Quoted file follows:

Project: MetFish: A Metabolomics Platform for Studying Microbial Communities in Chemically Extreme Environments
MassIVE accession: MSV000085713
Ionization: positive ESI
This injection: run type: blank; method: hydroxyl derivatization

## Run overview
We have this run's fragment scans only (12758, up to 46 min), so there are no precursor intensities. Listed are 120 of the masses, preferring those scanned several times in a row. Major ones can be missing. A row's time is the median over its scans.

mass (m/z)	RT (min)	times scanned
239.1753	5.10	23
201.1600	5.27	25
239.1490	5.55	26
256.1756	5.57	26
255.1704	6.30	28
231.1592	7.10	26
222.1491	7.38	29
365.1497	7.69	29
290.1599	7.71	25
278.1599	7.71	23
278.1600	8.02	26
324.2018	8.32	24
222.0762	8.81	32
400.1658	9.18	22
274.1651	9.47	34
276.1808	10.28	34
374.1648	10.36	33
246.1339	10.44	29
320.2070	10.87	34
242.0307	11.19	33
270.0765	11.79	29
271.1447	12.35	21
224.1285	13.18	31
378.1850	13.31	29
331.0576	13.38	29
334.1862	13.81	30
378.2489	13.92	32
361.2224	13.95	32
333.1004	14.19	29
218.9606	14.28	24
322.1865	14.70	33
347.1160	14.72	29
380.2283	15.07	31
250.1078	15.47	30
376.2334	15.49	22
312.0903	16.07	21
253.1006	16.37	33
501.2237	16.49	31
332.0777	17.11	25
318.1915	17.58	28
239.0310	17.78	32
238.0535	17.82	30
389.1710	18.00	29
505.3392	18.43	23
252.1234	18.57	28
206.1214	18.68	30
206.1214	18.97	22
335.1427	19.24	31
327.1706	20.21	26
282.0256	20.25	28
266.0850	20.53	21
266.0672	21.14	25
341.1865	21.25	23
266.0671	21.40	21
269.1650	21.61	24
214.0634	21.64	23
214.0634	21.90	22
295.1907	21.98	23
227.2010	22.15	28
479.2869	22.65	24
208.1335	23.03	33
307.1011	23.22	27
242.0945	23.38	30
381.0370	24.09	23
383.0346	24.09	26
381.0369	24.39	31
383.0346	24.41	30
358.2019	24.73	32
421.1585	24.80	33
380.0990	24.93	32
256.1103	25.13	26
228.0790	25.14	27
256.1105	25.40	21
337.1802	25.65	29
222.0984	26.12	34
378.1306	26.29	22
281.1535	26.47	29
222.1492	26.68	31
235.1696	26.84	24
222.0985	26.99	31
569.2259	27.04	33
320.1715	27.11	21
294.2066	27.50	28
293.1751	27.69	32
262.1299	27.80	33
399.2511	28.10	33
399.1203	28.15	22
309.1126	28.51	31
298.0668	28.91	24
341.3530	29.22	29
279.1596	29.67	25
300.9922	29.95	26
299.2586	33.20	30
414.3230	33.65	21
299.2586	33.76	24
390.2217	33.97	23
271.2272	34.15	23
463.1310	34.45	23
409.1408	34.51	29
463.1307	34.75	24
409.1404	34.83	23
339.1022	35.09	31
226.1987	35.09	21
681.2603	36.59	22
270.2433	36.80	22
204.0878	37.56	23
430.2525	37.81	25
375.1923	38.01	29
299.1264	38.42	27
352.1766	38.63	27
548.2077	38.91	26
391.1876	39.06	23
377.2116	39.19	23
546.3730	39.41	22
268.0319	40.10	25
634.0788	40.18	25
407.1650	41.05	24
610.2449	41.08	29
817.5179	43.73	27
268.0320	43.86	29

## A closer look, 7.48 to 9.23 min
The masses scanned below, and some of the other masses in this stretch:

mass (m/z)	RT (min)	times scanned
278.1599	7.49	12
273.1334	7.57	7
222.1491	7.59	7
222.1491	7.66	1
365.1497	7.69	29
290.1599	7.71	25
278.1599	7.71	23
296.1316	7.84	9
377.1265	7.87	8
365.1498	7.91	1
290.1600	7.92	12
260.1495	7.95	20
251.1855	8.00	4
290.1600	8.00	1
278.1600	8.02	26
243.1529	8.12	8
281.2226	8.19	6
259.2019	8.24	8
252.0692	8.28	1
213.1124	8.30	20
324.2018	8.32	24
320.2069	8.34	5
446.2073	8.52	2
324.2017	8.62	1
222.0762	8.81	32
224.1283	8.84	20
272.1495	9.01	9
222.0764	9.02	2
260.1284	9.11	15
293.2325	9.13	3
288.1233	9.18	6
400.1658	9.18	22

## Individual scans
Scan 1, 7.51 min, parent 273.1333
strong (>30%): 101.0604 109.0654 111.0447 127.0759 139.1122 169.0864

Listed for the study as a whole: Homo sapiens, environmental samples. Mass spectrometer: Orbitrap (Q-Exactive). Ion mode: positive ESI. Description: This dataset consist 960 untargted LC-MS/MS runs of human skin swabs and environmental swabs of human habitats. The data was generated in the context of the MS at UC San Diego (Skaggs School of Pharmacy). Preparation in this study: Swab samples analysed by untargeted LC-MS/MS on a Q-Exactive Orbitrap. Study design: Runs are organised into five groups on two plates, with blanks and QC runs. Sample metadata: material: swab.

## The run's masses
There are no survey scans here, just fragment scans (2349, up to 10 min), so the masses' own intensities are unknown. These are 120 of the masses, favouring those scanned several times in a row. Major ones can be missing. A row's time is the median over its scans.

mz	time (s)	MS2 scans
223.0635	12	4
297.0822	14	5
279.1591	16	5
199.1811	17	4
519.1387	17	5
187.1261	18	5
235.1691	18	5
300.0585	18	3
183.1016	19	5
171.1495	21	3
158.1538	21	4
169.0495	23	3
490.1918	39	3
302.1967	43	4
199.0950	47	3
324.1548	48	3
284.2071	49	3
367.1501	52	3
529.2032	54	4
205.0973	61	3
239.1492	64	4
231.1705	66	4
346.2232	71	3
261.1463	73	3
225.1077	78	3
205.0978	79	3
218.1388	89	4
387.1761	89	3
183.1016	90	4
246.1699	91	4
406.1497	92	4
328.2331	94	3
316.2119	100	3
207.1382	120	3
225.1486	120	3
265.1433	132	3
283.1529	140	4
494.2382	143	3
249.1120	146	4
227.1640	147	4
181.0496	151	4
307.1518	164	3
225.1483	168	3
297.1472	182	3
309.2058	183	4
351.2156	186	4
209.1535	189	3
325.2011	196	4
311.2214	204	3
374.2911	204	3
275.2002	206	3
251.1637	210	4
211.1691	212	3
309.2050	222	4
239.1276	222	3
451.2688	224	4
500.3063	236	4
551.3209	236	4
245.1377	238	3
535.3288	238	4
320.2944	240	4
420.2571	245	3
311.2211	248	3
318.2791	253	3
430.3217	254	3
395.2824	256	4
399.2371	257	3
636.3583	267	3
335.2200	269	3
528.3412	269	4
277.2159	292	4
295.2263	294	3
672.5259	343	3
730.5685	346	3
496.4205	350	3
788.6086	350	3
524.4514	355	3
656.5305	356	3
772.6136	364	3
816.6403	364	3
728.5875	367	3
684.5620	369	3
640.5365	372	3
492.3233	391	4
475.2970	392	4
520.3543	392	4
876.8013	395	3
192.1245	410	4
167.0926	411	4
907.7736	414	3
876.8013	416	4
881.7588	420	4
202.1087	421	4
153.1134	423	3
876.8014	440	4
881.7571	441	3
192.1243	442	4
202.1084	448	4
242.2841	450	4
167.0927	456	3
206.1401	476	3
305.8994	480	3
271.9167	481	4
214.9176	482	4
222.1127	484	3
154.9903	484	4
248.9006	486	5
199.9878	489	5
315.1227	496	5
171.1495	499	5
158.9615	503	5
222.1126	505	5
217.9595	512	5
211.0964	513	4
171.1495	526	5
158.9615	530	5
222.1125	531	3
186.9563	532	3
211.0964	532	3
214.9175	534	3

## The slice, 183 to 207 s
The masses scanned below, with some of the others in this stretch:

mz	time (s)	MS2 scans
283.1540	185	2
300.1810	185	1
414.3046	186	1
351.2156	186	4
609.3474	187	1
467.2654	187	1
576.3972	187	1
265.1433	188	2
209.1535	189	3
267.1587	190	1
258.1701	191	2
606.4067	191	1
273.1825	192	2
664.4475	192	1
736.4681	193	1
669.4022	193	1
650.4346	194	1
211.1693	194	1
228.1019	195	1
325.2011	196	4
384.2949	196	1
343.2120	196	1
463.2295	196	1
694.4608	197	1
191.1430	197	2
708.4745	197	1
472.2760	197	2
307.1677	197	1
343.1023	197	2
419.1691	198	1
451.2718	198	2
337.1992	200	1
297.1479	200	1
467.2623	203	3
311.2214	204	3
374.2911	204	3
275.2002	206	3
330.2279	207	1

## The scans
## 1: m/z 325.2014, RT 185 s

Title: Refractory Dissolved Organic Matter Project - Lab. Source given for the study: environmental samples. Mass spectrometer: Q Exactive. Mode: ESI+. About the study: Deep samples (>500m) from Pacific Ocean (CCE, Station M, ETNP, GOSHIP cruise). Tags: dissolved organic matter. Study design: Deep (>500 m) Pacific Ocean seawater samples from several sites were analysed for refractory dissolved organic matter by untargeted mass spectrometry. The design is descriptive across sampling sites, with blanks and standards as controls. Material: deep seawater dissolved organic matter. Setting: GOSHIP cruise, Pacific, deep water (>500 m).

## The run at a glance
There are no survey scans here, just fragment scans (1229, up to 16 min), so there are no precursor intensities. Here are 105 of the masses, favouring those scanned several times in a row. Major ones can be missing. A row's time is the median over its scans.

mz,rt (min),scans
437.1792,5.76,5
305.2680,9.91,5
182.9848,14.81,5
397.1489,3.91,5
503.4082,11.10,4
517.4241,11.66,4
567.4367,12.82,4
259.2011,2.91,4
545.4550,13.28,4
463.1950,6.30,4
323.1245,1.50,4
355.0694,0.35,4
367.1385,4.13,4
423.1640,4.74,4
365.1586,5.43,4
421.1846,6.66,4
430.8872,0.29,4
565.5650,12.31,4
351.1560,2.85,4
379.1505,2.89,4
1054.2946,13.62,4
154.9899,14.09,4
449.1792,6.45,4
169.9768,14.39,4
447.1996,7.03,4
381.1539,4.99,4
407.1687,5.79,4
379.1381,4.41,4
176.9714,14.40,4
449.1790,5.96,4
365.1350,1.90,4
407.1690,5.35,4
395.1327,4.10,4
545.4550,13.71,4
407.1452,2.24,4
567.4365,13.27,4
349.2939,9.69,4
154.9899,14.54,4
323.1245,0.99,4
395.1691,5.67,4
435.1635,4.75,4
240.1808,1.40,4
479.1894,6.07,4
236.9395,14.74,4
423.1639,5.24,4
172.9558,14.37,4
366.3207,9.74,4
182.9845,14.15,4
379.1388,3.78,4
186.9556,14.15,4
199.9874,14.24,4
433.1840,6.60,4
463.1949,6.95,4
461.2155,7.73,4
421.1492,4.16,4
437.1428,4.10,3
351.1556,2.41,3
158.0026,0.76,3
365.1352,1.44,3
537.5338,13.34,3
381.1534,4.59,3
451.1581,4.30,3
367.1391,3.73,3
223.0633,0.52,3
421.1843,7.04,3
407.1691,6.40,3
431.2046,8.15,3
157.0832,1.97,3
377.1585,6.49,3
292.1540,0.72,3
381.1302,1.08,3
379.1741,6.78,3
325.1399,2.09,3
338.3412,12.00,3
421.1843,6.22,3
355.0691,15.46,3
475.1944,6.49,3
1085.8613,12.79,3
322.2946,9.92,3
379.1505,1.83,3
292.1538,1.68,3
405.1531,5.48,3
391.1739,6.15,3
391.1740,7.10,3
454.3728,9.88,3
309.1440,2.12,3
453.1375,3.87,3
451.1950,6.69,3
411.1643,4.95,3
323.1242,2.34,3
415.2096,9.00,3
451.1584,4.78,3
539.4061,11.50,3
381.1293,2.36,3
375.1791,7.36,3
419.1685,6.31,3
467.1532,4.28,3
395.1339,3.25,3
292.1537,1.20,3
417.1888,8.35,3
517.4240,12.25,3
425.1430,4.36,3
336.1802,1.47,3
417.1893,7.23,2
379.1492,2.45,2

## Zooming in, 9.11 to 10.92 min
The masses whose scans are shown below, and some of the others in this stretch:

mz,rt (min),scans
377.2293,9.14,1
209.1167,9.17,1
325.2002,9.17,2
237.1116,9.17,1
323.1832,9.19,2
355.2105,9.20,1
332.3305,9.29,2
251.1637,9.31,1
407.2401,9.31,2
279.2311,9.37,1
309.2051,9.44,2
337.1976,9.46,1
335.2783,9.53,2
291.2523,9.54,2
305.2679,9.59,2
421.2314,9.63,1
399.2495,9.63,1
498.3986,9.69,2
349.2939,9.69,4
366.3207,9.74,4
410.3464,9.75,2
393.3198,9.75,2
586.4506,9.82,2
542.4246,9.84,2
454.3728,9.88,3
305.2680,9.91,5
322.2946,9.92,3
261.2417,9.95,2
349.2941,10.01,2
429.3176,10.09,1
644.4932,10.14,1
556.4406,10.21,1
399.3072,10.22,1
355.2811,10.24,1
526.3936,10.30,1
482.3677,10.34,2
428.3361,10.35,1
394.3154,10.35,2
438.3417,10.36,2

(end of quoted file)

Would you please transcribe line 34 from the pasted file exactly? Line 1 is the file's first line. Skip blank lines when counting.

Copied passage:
378.2489	13.92	32